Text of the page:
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pone-0005929-g002: Close resemblance between food begging calls and early subsong.(A) Food begging bouts (green bars) produced by a juvenile male at PHD25 and similar sounds in that bird's early subsong (red bars) at PHD 39.(B) A closer view of late begging calls and early subsong from the same male. (C). Three acoustic features (mean duration, Wiener entropy, mean frequency) of early subsong (n = 13 males at PHD 40) are more similar to those of late begging calls of males (n = 13; MANOVA, Wilk's Lamda = 0.086, P>0.05; Tukey post-hoc test)) than to those of females (n = 12) (80–85 call and subsong notes per bird) at PHD 25 (see Fig. S3 for detailed analysis).

Mentions: The food begging calls of juvenile males closely resembled some of the sounds from early subsong, though the behavioral context was very different. Food begging stopped around PHD 30–36, and subsong was first recorded around PHD 28–40. Some males (2 of 13) started to produce subsong before they stopped food begging. Early subsong occurred when young males were well fed and, with their feathers fluffed and eyes closed, seemed to nap during the daytime (Movie S3). Unlike food begging, this subsong behavior was not directed at another individual. Subsong was much softer (mean amplitude = 31.6±3.5 dB) than begging calls (n = 5 males; 62.1±5.7 dB; n = 300 notes each) and showed greater variability in note structure (Fig. 2A). Some of the sounds of early subsong were very reminiscent of late begging calls in males (Audios S3, S4). This close similarity was quantified in two ways. First, five independent judges were asked to inspect visually sound-spectrogram of early subsong bouts and food begging calls of juvenile males (n = 5) and agreed that approximately 10–33% of early subsong was very similar to the late begging calls of males at PHD25, but not to those of female calls or to the begging calls of younger males (Fig. S3). Second, we used similarity scores from Sound Analysis Pro [25] to compare each male's begging calls and early subsong. Approximately 7–38% of the total duration of the sounds of subsong (range of all males) resembled that same male's begging calls at PHD25 with a similarity score of 67–85. None of the early subsong bouts matched male calls at PHD15 or female calls at PHD25 (Fig. S3). The “begging call-like” subsong matched late begging calls in almost all sound features (MANOVA, Wilk's Lamda = 0.086, P>0.05; Tukey post-hoc test) except the lower amplitude in subsong (Kolmogorov-Smirnov test, z = 4.18, P<0.001). The incidence of “begging call-like” sounds in subsong gradually subsided in the next few weeks. Females do not sing as adults and have no subsong.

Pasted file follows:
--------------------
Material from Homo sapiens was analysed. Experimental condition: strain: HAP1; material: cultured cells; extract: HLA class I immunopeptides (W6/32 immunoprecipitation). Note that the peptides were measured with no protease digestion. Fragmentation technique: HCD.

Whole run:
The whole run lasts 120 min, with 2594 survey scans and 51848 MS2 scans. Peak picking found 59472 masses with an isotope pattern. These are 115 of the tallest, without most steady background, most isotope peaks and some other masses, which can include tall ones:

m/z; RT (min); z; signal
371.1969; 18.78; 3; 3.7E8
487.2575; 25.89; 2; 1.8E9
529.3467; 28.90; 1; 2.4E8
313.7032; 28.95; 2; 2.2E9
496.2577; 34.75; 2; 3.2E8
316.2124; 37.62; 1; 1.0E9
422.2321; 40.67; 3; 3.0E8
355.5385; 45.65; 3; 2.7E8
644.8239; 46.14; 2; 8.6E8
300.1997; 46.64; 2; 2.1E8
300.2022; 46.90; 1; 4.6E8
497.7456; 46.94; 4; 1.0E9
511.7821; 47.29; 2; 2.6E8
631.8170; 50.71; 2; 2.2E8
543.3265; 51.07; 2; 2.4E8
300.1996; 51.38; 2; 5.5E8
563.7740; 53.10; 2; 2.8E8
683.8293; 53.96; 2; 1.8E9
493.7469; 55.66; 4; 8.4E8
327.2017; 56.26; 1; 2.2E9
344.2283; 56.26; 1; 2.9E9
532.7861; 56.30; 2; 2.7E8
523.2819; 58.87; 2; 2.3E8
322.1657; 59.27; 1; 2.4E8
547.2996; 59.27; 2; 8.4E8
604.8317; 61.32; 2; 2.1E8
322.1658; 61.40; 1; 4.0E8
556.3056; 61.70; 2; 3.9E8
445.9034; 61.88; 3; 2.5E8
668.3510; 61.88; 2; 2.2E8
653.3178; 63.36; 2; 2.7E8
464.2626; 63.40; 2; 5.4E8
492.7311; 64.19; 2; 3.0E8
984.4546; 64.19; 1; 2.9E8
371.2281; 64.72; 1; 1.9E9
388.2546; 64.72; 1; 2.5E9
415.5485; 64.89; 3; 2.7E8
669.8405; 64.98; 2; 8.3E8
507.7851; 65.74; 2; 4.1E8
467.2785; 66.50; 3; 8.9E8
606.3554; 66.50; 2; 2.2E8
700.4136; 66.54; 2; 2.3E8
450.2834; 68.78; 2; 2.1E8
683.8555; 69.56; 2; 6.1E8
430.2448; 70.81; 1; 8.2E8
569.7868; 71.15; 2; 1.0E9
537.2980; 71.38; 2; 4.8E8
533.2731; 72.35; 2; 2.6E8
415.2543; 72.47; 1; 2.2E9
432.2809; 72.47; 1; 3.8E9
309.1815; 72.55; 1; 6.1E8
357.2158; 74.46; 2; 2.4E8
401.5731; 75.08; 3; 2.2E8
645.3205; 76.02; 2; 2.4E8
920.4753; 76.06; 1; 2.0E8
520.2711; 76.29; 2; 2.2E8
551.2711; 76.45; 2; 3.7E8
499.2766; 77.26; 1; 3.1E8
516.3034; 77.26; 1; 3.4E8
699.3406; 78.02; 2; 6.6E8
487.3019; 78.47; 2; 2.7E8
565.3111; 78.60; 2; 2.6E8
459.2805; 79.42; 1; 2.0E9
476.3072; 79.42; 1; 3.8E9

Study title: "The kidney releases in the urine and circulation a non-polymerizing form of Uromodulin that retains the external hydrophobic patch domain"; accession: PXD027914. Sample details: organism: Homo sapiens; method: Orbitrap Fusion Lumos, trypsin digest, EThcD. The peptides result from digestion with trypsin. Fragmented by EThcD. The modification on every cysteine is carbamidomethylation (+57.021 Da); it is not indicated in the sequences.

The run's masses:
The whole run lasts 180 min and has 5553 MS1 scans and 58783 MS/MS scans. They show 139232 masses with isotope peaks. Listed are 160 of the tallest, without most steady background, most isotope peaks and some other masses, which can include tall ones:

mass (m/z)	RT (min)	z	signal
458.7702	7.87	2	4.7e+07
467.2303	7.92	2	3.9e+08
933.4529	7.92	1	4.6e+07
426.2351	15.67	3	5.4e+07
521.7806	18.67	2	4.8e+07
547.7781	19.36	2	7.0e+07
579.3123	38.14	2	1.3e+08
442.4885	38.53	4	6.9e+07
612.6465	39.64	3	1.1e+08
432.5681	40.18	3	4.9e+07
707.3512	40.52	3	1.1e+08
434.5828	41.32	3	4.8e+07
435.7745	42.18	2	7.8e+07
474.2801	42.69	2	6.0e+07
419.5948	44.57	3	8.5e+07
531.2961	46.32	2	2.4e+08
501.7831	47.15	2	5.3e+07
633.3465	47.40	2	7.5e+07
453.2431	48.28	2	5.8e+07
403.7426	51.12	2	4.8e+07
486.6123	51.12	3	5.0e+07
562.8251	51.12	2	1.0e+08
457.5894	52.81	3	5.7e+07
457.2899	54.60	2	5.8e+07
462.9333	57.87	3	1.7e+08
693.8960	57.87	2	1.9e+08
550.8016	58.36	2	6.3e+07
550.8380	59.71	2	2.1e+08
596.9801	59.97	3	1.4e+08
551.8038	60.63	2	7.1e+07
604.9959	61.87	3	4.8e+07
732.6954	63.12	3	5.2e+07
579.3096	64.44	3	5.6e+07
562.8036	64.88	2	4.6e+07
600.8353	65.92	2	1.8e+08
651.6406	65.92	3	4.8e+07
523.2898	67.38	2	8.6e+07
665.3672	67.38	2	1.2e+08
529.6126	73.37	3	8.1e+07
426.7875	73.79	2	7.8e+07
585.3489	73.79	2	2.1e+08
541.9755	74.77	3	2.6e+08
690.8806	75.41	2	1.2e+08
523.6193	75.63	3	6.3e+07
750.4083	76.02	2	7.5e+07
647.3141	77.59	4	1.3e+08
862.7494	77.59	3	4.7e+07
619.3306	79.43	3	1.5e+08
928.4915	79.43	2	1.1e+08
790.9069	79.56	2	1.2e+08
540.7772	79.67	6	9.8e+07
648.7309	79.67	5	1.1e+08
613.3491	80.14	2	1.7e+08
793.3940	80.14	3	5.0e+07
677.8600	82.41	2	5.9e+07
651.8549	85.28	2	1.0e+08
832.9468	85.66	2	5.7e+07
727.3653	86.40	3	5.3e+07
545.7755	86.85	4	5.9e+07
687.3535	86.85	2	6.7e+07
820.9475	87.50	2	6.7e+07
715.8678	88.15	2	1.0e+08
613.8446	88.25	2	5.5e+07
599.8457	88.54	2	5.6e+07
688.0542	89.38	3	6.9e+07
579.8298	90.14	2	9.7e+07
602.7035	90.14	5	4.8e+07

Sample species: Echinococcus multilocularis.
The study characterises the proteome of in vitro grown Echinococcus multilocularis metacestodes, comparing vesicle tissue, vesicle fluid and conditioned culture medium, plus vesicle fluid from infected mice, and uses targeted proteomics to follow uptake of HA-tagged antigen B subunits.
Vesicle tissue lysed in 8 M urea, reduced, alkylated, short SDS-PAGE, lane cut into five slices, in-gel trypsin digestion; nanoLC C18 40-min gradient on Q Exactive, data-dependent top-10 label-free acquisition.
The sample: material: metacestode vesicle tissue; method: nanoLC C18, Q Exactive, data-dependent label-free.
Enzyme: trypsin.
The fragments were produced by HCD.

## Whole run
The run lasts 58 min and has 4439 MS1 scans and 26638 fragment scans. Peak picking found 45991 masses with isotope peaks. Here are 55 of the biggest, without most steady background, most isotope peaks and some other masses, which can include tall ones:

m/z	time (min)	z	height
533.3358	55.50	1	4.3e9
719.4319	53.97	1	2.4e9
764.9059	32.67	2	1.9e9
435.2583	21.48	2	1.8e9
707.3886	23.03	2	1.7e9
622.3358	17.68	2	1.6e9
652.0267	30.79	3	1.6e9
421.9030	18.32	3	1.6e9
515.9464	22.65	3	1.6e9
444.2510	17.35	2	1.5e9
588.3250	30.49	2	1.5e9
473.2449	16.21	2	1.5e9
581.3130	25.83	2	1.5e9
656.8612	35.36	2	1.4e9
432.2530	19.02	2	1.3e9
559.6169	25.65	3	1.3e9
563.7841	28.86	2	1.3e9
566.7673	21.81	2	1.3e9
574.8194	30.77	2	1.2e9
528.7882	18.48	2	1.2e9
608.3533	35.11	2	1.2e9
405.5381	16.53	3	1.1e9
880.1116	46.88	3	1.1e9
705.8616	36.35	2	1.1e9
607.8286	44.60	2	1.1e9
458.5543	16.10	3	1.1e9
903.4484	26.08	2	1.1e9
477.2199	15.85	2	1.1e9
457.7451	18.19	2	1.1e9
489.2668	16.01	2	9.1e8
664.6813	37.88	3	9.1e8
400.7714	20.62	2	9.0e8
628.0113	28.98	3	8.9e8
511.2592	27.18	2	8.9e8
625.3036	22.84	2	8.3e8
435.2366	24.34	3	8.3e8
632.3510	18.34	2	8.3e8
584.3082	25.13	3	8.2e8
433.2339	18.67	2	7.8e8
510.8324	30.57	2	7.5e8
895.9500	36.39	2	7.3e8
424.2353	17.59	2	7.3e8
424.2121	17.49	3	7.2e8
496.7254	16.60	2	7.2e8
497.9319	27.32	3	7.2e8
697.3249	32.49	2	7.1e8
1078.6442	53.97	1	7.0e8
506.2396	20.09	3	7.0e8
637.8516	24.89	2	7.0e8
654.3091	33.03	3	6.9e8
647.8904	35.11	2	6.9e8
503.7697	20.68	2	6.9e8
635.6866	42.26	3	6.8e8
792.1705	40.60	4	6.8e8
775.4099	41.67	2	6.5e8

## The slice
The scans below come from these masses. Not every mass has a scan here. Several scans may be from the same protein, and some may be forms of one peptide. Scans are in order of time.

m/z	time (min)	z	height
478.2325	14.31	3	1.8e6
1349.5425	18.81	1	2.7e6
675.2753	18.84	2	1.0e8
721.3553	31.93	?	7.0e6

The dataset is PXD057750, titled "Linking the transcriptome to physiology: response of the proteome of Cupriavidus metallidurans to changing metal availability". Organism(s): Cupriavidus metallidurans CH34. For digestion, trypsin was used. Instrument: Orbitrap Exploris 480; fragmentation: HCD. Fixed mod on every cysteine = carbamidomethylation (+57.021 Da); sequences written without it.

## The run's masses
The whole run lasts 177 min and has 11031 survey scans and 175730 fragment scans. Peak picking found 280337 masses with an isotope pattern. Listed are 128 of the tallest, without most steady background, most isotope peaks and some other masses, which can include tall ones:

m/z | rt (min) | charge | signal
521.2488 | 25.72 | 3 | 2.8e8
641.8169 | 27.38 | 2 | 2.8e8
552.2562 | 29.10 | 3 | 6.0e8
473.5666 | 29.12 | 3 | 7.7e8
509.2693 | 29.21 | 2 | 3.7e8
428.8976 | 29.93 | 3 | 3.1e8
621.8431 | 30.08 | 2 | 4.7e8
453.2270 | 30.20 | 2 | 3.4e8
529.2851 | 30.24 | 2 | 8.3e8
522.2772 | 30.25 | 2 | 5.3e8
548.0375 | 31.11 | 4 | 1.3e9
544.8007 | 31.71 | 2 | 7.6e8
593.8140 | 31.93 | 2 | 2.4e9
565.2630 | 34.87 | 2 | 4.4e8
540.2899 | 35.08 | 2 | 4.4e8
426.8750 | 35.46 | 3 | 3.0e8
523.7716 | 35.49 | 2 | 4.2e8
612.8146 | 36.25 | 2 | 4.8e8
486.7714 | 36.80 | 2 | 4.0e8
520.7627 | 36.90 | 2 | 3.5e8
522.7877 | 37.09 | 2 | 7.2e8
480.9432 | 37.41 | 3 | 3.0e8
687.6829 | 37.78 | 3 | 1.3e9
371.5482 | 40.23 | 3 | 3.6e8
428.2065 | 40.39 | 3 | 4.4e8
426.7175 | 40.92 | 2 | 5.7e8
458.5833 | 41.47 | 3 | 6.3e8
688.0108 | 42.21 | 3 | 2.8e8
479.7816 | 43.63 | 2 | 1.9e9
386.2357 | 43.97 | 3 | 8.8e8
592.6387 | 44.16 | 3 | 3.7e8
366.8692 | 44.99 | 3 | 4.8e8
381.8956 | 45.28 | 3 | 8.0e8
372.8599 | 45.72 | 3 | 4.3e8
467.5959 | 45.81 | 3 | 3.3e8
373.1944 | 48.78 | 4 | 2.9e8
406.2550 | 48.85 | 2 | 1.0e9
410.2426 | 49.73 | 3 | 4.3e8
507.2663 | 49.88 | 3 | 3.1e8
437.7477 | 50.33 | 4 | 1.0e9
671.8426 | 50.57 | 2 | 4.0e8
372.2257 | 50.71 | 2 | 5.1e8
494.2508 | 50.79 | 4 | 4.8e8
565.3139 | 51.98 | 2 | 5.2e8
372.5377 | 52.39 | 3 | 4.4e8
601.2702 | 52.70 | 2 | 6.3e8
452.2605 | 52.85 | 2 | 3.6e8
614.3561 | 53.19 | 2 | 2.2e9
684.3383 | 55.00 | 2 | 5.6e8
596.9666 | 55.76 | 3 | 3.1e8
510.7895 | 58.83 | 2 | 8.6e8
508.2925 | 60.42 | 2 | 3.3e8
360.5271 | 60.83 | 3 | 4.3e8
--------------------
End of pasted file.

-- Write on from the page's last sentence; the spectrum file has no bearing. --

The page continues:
Variable food begging calls are harbingers of vocal learning.